The Federal Board of Revenue (FBR) was on the verge of signing off on a massive waiver of Rs47 billion on outstanding taxes for five cellular service providers, but the move was intercepted by the country’s top anti-corruption watchdog.
FBR Chairman Mumtaz Haider Rizvi was interrogated for over two hours at the National Accountability Bureau (NAB) headquarters on Friday night and was allowed to leave the premises only after he agreed not to issue a notification to write off the outstanding amount, the head of the bureau’s media wing, Dr Ayesha Siddiqa, told The Express Tribune. The Rs47 billion includes a principal amount of Rs26 billion owed by five cellular service providers since 2007. FBR tax auditors had pointed out the discrepancy in 2010.
“The FBR chairman tried to convince FBR officials that the waiver is in line with the law and said he intended to grant it the very next day. However, he had to retreat once he was confronted with relevant evidence and supporting documents,” Siddiqa said. Rizvi himself denies being summoned by the bureau. “I did not have any meeting with NAB’s chairman or his staff recently,” Rizvi said.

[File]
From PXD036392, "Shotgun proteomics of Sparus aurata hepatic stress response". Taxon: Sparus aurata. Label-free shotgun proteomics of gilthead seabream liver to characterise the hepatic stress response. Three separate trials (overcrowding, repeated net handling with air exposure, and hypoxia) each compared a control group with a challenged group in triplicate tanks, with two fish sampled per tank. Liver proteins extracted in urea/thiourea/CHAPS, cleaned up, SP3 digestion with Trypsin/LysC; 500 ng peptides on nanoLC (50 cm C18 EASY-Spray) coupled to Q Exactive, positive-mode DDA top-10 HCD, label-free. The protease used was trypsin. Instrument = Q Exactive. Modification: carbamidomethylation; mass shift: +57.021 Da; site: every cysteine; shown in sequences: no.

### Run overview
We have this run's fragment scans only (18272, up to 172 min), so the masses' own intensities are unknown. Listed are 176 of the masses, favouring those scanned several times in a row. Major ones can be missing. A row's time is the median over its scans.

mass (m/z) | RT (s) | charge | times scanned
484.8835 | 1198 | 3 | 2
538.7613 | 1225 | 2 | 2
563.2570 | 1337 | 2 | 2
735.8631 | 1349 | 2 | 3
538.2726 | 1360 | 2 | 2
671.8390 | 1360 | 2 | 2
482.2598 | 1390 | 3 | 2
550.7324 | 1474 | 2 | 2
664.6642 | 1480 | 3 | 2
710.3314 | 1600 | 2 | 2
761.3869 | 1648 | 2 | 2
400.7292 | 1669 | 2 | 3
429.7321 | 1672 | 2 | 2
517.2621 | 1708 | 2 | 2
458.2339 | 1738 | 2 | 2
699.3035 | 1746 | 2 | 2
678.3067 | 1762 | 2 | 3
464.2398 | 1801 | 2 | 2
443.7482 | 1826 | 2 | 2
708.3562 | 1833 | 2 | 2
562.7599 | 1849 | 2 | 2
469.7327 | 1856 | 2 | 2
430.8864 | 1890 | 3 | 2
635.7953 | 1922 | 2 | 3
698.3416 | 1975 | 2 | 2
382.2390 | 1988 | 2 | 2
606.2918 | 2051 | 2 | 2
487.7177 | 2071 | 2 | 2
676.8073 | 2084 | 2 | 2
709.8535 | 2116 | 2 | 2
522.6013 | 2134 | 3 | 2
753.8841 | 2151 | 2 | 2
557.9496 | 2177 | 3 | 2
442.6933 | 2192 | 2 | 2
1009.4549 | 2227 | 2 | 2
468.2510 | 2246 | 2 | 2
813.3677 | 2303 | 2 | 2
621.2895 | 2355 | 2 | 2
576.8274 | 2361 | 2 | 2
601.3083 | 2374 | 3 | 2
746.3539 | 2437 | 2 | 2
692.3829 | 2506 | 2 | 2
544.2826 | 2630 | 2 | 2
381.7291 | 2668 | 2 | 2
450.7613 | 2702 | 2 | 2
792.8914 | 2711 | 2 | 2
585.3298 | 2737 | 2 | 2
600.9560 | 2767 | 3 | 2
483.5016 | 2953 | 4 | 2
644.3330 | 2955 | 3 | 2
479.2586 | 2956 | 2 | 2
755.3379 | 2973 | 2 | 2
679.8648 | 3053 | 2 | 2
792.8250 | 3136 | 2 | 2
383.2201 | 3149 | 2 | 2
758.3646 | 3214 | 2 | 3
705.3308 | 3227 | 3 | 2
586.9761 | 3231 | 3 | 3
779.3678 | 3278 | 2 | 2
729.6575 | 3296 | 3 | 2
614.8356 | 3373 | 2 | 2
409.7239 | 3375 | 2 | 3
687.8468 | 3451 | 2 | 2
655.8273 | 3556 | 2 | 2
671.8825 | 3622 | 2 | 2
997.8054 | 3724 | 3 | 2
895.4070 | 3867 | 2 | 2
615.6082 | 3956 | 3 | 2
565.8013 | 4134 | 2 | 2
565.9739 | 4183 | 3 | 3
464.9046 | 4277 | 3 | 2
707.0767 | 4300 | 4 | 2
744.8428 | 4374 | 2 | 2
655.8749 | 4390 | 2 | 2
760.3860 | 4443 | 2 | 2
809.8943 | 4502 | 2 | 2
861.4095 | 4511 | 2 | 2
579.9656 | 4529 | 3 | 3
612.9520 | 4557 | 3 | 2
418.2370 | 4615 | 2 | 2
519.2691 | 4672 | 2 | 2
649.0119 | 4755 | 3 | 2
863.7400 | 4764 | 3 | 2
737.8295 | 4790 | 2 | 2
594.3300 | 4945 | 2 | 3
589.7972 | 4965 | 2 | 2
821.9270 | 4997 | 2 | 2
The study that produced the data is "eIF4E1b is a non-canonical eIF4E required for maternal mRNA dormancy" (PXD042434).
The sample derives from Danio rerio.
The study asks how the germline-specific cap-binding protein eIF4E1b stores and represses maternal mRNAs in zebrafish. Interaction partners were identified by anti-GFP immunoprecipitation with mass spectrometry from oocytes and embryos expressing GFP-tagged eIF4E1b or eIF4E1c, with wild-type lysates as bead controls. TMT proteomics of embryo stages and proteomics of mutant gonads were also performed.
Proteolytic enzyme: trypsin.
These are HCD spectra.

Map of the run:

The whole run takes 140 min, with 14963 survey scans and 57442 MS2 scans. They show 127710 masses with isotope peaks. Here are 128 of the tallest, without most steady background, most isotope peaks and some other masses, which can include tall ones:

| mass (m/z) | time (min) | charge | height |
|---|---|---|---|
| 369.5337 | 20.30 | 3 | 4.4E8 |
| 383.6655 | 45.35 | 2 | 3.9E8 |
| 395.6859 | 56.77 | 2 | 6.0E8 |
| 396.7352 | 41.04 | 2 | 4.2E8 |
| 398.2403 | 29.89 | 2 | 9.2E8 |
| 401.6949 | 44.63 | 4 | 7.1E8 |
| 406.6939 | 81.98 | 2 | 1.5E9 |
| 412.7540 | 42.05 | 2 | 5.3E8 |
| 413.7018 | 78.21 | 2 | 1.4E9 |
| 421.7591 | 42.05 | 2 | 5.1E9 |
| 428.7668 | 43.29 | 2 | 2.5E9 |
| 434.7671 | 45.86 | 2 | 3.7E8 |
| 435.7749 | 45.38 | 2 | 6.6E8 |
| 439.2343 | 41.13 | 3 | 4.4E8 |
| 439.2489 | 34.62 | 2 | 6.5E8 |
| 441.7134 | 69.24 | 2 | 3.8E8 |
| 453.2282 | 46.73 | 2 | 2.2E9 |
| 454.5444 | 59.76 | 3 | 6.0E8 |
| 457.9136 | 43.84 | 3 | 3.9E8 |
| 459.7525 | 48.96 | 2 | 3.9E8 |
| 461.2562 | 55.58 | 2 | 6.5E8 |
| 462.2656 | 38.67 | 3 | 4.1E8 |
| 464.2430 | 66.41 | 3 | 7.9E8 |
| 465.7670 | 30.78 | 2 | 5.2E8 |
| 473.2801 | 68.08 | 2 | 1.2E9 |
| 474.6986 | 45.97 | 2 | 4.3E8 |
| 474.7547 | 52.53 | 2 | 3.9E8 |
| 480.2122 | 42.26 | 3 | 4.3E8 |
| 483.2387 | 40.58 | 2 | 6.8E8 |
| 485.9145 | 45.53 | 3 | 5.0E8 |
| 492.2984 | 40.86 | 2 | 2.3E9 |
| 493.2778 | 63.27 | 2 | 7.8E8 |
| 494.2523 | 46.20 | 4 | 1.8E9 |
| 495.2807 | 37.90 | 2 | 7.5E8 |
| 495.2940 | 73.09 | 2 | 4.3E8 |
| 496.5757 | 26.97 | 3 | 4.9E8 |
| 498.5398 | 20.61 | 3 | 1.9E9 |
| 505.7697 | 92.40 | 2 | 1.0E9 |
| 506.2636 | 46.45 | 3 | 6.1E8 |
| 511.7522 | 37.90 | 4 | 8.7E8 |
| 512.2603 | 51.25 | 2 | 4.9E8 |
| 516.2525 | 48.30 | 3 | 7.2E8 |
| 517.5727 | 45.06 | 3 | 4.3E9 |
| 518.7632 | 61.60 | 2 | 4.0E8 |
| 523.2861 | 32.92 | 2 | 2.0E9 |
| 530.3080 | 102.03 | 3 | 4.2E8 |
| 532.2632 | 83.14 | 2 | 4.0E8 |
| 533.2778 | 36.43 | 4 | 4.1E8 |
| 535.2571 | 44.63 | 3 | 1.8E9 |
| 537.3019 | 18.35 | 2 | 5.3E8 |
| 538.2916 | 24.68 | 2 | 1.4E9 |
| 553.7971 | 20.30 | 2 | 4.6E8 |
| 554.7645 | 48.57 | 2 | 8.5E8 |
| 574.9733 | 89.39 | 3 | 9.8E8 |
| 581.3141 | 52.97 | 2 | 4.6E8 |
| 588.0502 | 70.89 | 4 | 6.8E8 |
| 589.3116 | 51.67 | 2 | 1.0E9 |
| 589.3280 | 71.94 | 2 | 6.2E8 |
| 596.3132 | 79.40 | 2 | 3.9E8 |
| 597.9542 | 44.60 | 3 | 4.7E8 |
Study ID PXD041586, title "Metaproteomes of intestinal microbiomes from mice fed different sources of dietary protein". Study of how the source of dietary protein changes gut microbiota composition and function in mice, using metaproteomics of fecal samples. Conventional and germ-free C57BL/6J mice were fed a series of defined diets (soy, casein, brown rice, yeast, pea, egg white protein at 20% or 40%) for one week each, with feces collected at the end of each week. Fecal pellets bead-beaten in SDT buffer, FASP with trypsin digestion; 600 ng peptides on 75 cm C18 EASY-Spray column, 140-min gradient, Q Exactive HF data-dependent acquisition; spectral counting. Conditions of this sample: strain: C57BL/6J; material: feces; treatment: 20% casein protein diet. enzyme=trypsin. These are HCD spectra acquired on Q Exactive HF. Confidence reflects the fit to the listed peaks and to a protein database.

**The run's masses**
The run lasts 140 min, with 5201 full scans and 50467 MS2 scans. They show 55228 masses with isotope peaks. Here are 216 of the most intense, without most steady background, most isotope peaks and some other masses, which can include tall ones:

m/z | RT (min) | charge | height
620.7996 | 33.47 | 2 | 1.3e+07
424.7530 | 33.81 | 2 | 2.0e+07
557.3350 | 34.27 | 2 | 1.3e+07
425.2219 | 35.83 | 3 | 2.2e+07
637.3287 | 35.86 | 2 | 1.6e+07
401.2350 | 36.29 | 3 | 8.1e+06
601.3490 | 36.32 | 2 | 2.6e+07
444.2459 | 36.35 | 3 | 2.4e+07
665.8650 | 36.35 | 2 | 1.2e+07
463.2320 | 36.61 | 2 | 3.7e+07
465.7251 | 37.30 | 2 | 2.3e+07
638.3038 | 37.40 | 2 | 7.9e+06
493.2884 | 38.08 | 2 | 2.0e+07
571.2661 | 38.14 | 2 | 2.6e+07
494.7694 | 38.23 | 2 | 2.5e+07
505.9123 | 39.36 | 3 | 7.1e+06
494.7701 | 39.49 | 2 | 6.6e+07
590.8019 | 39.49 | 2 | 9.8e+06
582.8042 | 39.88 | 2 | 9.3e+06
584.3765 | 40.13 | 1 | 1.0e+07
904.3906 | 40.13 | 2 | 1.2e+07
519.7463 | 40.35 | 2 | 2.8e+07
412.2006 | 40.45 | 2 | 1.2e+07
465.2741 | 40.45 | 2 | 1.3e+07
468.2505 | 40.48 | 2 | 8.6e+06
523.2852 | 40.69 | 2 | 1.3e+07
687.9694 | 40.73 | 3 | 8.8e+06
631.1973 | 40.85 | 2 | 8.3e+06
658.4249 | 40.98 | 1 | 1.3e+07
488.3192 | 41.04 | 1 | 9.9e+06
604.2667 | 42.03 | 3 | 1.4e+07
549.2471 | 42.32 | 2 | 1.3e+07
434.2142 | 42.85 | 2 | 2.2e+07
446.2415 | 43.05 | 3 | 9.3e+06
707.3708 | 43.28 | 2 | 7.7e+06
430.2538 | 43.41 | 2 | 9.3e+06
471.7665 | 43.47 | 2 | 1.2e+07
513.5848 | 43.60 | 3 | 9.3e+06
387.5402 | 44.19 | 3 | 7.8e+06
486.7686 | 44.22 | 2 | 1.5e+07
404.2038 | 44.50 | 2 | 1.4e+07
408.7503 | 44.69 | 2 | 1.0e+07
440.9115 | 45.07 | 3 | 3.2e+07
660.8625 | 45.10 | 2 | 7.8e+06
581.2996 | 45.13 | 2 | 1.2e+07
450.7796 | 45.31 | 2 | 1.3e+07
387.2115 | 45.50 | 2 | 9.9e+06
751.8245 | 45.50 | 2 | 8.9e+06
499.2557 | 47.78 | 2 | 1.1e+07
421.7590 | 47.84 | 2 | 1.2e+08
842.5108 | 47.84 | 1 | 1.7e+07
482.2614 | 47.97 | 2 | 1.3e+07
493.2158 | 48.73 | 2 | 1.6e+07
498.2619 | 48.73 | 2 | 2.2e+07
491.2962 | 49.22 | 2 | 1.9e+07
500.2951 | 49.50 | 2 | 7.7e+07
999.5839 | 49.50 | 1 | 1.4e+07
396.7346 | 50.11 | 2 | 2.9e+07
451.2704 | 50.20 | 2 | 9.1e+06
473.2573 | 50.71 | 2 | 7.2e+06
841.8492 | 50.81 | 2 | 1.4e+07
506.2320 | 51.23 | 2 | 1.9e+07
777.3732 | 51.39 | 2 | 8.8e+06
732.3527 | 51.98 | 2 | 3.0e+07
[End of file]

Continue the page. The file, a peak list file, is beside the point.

Siddiqa accused Rizvi of giving false statements and said he did indeed meet NAB’s chairman Admiral (retd) Fasih Bokhri.
She added that Rizvi had refused to appear initially but agreed after the bureau threatened to issue an arrest warrant against him. Siddiqa added that NAB was committed to taking action against those involved in the case, including Rizvi, as the move would have resulted in a huge loss to the national exchequer. She said FBR officials had been warned against making such move earlier, too, but to no avail.